What is a Corporate Trustee?
A corporate trustee is a private company that serves the same role as an individual might serve as your trustee. There are several key distinctions between the corporate trustee and an individual trustee.
- A corporate trustee is a private entity comprised of individual trust officers and back-office or administrative support.
- Trust companies are usually part of a larger holding company, such as a bank.
- Trust companies are chartered and regulated in individual states.
- Trust companies have a fiduciary duty to the trusts and beneficiaries they serve.
When Should Corporate Trustees be Used?
All trusts require a trustee to serve, whether it is a person or a corporate trustee. Corporate trustees are well suited to serve as trustees in several different situations. Some of the most common reasons are as follows:
Blended families or difficult family dynamics
A trustee’s primary duty is to serve as a fiduciary, which means they must balance the current needs of current beneficiaries against the desires of future beneficiaries. In blended families, the composition of the family can make this balance even more difficult. Stepchildren may believe that the surviving spouse is deliberately drawing too much trust principal to disinherit them. Or a child that is serving as trustee may limit the access of the adult parent to better protect the principal of the trust for their own inheritance. In other situations, beneficiaries may have difficultly managing their own finances and may potentially squander their inheritance. In each of these situations, a corporate trustee can serve as an independent, objective outsider, following the direction of the trust terms and distributing trust income and principal as the trust maker intended.
If ever a divorce or creditor claim arises, that third party may have an argument to try and reach a beneficiary’s trust assets when the beneficiary or a closely related person to the beneficiary serves as trustee. The argument is that, because the trustee and the beneficiary are the same, or very close to the same, the beneficiary always has access to the trust assets, and therefore should be included as assets available to satisfy a judgment. Using a corporate trustee completely removes this argument from the conversation.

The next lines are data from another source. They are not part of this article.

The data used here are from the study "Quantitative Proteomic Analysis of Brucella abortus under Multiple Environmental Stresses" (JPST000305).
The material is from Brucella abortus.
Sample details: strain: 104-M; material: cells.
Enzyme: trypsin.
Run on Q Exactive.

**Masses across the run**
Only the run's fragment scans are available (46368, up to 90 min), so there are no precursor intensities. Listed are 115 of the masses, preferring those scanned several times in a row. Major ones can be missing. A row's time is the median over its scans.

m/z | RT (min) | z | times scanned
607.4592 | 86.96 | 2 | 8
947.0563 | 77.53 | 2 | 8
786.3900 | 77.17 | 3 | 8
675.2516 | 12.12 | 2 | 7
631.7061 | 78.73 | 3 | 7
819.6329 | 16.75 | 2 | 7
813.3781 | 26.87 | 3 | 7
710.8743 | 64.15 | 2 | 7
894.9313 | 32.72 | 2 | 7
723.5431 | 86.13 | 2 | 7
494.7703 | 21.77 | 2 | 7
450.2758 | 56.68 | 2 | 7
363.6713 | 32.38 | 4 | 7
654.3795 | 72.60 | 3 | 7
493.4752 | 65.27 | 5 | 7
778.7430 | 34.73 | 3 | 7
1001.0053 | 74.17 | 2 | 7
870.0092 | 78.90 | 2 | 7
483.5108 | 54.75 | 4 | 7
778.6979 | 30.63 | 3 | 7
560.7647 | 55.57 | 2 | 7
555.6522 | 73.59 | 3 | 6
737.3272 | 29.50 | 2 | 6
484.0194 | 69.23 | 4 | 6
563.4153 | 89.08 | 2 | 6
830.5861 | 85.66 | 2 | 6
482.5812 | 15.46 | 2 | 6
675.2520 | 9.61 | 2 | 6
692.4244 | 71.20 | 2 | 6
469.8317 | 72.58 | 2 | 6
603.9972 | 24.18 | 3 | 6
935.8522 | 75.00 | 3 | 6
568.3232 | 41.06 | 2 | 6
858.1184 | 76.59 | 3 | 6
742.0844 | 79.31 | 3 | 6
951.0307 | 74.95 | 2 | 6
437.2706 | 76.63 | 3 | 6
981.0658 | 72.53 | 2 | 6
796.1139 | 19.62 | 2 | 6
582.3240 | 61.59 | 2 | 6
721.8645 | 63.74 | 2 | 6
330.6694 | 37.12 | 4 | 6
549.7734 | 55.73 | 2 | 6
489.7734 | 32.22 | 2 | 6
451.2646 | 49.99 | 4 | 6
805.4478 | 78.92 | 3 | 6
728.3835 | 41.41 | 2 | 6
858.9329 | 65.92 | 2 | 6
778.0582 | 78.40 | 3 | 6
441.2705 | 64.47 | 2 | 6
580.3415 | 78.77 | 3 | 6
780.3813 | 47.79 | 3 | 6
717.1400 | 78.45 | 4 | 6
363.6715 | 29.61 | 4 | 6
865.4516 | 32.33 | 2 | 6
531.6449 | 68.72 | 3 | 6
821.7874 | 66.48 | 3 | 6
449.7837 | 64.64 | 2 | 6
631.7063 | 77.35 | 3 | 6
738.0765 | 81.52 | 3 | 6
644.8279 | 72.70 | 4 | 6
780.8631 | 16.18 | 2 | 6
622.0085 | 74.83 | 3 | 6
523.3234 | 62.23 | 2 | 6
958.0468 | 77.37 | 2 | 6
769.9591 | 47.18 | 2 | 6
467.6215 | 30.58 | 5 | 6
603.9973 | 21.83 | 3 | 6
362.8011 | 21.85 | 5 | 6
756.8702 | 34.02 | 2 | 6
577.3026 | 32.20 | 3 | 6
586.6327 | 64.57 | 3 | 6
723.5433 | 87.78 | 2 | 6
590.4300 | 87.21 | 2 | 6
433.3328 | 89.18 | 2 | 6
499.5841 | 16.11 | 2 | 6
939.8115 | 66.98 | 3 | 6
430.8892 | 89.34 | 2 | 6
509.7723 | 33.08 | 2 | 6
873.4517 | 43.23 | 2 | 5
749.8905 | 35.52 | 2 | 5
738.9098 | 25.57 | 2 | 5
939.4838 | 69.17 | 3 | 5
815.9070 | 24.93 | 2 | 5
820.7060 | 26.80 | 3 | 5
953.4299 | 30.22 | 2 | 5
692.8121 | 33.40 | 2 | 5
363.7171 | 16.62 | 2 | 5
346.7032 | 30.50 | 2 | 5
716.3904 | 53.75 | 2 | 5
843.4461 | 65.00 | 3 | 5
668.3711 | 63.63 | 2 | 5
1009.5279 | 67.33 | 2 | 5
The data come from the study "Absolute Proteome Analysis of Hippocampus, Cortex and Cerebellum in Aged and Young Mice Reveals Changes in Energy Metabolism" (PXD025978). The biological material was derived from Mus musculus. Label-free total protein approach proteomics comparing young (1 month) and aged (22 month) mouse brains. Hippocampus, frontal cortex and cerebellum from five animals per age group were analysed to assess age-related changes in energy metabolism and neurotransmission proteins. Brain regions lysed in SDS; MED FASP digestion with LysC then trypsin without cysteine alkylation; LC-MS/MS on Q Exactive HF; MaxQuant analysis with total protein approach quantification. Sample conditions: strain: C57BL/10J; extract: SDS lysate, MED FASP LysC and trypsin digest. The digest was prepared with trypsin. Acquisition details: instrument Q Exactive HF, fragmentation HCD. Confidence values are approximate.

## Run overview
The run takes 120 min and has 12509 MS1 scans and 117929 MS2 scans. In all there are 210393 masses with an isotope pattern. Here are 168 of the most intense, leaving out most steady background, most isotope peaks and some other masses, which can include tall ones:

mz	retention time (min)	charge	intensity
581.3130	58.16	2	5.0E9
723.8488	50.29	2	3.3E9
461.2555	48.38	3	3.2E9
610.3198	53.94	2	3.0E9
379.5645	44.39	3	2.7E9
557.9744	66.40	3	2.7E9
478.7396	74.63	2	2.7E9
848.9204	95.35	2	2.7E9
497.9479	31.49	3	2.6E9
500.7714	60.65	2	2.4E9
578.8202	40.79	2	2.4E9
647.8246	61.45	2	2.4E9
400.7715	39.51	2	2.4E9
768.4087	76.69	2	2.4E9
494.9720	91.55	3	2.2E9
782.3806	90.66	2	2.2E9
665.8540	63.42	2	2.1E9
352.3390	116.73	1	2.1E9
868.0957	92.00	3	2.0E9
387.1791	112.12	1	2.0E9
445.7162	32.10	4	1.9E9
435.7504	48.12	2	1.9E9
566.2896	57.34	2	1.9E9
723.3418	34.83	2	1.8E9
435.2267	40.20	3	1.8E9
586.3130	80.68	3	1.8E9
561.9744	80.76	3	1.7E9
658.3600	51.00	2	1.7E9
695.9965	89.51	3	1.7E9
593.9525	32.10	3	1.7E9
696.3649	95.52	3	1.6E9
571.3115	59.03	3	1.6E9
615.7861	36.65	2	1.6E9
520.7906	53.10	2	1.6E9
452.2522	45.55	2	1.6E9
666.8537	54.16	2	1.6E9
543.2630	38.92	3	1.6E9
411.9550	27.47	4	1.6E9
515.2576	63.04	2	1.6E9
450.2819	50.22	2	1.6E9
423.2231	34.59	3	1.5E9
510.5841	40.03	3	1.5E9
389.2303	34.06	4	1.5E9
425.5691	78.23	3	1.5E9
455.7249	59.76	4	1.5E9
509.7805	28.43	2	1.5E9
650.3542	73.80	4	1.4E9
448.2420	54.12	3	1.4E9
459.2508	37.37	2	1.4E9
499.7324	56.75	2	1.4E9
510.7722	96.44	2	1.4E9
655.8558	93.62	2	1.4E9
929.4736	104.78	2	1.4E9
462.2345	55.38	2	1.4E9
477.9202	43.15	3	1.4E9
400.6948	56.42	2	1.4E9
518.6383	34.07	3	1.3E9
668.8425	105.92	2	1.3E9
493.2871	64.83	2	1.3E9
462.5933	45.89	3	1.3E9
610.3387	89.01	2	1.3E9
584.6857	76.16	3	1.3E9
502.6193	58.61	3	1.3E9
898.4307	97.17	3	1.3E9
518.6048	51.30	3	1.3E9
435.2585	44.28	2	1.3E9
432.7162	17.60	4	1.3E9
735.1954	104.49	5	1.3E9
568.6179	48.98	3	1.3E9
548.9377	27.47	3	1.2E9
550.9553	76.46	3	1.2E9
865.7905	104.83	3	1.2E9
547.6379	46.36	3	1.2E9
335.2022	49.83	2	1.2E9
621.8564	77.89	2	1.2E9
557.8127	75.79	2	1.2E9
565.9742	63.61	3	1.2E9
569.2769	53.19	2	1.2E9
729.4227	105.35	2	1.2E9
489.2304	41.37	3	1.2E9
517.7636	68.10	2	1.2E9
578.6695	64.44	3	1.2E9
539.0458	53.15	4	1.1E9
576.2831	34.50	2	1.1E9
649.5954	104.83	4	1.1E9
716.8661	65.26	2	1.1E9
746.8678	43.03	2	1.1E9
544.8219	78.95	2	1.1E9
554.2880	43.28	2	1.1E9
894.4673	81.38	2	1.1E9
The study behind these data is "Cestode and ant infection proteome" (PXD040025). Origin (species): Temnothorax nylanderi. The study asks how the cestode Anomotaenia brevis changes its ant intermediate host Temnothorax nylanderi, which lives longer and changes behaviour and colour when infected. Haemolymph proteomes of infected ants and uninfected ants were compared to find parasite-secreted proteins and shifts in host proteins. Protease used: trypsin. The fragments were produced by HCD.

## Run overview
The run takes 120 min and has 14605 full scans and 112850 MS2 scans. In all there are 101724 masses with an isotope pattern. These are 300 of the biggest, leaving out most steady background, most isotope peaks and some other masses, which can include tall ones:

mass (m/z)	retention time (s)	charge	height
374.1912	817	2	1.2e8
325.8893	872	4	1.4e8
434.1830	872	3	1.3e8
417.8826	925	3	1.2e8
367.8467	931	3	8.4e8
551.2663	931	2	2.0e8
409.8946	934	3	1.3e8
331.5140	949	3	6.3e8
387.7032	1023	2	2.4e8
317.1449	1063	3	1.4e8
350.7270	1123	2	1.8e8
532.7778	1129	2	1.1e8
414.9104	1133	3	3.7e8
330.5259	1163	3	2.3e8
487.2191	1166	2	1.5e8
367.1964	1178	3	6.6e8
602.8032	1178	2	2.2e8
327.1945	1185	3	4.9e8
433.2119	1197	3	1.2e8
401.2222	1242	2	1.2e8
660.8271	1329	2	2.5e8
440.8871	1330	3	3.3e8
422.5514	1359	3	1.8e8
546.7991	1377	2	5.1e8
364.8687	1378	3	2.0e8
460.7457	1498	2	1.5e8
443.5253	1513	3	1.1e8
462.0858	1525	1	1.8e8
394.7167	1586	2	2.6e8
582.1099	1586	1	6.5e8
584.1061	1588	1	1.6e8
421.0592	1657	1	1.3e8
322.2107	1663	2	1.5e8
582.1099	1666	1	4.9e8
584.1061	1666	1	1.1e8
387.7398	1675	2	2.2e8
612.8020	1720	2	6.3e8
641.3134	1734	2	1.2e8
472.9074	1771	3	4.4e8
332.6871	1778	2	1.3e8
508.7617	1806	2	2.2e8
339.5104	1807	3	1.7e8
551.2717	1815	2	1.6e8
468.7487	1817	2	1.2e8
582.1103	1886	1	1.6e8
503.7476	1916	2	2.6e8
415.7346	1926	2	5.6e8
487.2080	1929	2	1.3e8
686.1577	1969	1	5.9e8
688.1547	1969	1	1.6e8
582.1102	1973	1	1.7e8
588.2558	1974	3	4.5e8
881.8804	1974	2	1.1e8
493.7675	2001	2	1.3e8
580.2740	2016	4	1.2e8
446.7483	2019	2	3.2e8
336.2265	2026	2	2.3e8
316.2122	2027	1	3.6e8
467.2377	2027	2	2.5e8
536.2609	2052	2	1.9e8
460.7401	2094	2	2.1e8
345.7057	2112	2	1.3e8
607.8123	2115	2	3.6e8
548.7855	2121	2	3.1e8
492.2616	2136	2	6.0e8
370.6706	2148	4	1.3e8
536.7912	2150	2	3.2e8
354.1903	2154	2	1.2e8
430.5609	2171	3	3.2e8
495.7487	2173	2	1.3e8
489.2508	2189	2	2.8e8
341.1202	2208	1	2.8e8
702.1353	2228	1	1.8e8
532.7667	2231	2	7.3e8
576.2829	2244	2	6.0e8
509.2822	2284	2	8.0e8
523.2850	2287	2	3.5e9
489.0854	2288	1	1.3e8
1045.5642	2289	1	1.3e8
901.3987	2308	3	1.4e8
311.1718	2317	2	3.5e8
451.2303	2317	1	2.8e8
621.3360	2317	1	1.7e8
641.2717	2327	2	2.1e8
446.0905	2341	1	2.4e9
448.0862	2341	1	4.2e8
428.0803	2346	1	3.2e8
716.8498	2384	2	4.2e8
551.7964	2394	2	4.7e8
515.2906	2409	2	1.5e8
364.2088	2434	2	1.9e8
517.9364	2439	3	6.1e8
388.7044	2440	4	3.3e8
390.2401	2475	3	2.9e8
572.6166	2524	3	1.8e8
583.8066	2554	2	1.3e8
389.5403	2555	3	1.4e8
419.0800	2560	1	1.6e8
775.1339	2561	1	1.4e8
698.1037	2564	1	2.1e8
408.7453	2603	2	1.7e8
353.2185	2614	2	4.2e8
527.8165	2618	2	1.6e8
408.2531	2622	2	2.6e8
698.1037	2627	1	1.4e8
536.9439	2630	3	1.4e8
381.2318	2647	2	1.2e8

Some trusts, due to either their structure or their size, require significantly more tax, administrative, and legal needs, or strategies. With the increase in complexity, additional expertise is needed to ensure that the assets of the trust are being managed appropriately while maintaining proper record keeping, tax filing, legal compliance, and so on. Corporate trustees bring years of experience working with complex trusts compared to individual trustees.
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What Pitfalls Should I Avoid When Working with a Corporate Trustee?
Corporate trustees can be a good solution for many estate planning considerations. However, there are pitfalls that one needs to be aware of before naming a corporate trustee.
Conflicts of interest
As previously stated, many corporate trust companies are a department within larger banks or other holding companies. These entities will usually have their own investment management departments. As an independent registered investment advisory firm, Mission Wealth has seen this situation play out before. A trust company is named, and the trust office decides that the internal investment management department is better suited to manage the trust’s assets. Usually, that investment management team utilizes its own proprietary investment products. This carries a conflict of interest because those investments may not necessarily be the best option for the trust and may carry expensive embedded fees that the trust and its beneficiaries would pay.